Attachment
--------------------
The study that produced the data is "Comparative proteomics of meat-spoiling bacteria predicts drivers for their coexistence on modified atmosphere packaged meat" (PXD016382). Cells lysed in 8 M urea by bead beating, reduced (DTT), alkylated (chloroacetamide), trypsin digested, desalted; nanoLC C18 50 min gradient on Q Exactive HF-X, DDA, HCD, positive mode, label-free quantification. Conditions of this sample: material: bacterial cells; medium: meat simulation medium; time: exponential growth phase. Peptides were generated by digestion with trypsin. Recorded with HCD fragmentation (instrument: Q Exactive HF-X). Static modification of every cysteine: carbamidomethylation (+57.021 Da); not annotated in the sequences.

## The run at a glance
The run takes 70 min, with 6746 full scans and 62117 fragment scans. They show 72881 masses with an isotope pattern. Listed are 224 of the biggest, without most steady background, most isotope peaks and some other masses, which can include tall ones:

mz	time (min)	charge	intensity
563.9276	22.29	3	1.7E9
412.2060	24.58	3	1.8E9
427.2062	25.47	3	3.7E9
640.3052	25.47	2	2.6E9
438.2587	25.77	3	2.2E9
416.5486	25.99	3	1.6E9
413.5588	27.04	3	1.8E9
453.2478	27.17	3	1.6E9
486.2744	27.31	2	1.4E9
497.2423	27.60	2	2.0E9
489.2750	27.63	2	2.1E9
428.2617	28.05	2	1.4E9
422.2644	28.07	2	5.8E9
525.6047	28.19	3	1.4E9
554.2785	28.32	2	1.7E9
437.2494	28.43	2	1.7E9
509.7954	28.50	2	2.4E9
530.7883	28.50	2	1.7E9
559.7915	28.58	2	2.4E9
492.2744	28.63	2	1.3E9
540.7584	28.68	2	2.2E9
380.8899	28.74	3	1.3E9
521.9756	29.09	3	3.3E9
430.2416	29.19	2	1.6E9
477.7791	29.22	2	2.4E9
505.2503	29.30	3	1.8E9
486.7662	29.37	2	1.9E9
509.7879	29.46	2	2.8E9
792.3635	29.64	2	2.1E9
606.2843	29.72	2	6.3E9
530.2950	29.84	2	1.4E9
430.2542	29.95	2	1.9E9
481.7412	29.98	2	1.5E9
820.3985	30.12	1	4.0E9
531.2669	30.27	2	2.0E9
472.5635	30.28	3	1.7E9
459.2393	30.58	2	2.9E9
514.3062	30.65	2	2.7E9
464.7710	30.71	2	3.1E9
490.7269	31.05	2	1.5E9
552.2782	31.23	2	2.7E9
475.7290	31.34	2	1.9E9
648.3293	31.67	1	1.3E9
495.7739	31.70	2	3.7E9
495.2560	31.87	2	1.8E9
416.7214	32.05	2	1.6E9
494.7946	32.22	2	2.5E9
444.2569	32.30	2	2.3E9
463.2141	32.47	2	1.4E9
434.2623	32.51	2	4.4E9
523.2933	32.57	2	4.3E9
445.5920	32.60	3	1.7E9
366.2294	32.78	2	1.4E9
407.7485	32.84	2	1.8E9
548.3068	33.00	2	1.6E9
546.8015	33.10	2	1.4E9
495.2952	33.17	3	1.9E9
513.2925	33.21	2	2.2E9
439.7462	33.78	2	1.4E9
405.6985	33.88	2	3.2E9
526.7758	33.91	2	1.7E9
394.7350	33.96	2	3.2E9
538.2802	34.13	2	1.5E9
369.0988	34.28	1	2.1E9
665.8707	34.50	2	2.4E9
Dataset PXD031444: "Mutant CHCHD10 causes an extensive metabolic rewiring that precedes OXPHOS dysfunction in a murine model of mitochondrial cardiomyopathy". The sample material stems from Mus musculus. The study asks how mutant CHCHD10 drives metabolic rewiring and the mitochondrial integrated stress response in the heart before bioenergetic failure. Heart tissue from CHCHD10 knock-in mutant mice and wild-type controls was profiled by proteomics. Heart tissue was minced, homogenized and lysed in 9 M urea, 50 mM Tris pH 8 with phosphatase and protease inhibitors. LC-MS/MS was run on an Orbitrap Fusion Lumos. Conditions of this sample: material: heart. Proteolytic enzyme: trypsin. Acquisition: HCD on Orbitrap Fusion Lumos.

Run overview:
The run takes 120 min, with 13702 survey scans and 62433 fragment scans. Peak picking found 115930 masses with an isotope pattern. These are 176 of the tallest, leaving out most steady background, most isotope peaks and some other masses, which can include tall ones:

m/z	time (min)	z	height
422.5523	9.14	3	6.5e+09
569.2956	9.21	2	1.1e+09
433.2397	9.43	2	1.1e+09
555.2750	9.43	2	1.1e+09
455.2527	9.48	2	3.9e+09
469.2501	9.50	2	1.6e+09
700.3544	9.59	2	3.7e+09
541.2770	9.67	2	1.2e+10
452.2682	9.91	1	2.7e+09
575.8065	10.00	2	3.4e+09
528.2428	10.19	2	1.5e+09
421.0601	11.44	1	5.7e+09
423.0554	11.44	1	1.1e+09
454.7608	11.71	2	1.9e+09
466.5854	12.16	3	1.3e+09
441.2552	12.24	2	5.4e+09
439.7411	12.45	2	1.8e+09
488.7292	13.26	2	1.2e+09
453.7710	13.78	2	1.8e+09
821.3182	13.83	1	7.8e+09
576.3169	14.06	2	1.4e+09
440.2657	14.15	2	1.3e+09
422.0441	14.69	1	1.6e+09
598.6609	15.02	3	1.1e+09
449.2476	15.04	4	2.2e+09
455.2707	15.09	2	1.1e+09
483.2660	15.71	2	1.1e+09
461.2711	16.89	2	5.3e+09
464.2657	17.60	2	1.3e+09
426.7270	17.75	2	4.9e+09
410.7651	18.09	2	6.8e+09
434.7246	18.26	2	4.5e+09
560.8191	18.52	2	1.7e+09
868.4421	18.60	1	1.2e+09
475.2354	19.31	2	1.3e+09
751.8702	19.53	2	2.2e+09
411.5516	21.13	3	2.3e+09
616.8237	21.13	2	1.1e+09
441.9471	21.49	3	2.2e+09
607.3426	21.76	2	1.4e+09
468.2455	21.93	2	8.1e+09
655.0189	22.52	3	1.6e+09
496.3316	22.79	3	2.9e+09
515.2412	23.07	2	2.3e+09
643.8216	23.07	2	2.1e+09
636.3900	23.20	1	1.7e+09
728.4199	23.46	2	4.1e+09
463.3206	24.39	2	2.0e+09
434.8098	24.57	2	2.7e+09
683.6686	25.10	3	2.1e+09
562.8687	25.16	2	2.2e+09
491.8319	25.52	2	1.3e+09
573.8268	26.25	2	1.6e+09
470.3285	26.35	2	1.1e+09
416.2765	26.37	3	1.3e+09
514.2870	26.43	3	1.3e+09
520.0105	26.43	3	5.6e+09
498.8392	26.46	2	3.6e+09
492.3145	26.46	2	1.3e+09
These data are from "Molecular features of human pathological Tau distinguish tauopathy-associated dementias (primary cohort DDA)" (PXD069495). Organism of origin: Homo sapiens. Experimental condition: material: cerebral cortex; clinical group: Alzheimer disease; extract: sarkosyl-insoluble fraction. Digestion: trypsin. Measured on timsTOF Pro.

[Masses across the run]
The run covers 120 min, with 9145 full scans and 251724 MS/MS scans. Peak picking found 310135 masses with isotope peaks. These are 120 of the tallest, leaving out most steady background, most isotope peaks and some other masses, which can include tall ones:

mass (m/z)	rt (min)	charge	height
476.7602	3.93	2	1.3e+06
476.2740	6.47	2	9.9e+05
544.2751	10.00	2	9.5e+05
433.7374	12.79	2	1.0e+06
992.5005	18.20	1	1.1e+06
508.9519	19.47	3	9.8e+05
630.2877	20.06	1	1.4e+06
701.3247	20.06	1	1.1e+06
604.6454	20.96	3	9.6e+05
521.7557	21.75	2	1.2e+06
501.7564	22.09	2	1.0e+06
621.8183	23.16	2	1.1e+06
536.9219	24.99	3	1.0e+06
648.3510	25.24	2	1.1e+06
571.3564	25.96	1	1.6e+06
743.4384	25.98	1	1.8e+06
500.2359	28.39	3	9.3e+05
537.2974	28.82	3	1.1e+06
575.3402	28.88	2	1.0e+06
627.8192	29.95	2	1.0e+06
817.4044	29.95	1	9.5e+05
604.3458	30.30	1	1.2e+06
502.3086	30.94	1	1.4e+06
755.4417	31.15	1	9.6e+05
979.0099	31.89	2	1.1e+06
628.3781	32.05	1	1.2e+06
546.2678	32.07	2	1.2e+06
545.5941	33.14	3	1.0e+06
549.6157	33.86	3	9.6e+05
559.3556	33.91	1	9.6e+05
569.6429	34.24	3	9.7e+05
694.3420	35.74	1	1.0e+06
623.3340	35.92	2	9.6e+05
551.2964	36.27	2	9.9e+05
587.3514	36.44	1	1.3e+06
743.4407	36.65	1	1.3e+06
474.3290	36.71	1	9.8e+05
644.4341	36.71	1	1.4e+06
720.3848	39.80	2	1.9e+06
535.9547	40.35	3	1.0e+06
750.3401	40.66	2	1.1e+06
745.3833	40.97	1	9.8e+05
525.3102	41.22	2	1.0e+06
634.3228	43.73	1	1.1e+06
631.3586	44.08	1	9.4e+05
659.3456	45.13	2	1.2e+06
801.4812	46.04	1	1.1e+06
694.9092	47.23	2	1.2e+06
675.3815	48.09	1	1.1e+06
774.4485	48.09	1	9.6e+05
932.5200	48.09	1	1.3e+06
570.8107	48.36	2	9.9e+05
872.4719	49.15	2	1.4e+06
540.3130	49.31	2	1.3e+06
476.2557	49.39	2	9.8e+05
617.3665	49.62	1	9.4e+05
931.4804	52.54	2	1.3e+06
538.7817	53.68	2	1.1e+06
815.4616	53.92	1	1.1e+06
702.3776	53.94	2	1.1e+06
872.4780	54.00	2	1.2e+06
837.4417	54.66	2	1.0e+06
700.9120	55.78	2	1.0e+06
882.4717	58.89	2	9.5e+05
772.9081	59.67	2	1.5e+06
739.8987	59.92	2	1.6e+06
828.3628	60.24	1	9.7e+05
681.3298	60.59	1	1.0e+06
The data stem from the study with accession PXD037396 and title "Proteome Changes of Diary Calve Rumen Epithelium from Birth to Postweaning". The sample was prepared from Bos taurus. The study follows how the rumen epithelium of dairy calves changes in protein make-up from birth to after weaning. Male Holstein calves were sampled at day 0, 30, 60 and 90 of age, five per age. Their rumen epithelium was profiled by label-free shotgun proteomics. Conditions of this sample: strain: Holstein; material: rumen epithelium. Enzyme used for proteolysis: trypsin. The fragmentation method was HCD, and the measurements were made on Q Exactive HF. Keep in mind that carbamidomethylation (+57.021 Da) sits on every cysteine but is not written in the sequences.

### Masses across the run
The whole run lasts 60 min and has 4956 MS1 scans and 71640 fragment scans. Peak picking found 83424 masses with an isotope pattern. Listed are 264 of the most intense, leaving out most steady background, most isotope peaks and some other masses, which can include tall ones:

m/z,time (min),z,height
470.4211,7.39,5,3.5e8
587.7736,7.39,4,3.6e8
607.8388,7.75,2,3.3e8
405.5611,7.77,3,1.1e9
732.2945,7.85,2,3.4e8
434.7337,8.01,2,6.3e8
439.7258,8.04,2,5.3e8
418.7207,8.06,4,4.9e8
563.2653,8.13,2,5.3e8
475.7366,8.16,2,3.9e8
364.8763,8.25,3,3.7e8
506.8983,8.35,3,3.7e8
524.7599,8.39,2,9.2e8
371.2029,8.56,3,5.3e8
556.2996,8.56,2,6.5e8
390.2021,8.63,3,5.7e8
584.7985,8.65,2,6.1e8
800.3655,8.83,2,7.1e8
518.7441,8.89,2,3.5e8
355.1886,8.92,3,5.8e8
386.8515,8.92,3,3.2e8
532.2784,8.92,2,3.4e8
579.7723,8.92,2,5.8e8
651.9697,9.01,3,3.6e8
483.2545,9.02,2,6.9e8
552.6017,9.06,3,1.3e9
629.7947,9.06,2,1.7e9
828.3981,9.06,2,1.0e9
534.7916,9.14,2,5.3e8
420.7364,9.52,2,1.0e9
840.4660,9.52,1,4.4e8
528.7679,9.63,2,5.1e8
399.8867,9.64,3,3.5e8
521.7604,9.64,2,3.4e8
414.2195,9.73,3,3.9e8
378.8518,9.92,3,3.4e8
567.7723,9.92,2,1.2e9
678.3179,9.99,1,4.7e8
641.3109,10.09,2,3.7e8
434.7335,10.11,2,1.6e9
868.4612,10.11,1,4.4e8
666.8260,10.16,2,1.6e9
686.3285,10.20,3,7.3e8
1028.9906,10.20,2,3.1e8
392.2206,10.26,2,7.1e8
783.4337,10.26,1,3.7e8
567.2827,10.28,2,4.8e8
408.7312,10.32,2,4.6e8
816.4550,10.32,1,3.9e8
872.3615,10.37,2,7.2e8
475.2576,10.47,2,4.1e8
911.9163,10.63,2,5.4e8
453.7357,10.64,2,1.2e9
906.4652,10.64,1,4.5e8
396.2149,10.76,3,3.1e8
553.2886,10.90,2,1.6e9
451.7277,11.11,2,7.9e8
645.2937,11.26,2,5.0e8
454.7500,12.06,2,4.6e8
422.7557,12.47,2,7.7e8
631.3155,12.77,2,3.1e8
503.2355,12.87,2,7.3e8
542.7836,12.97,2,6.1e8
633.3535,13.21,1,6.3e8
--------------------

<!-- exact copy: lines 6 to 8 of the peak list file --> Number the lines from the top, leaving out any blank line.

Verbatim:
412.2060	24.58	3	1.8E9
427.2062	25.47	3	3.7E9
640.3052	25.47	2	2.6E9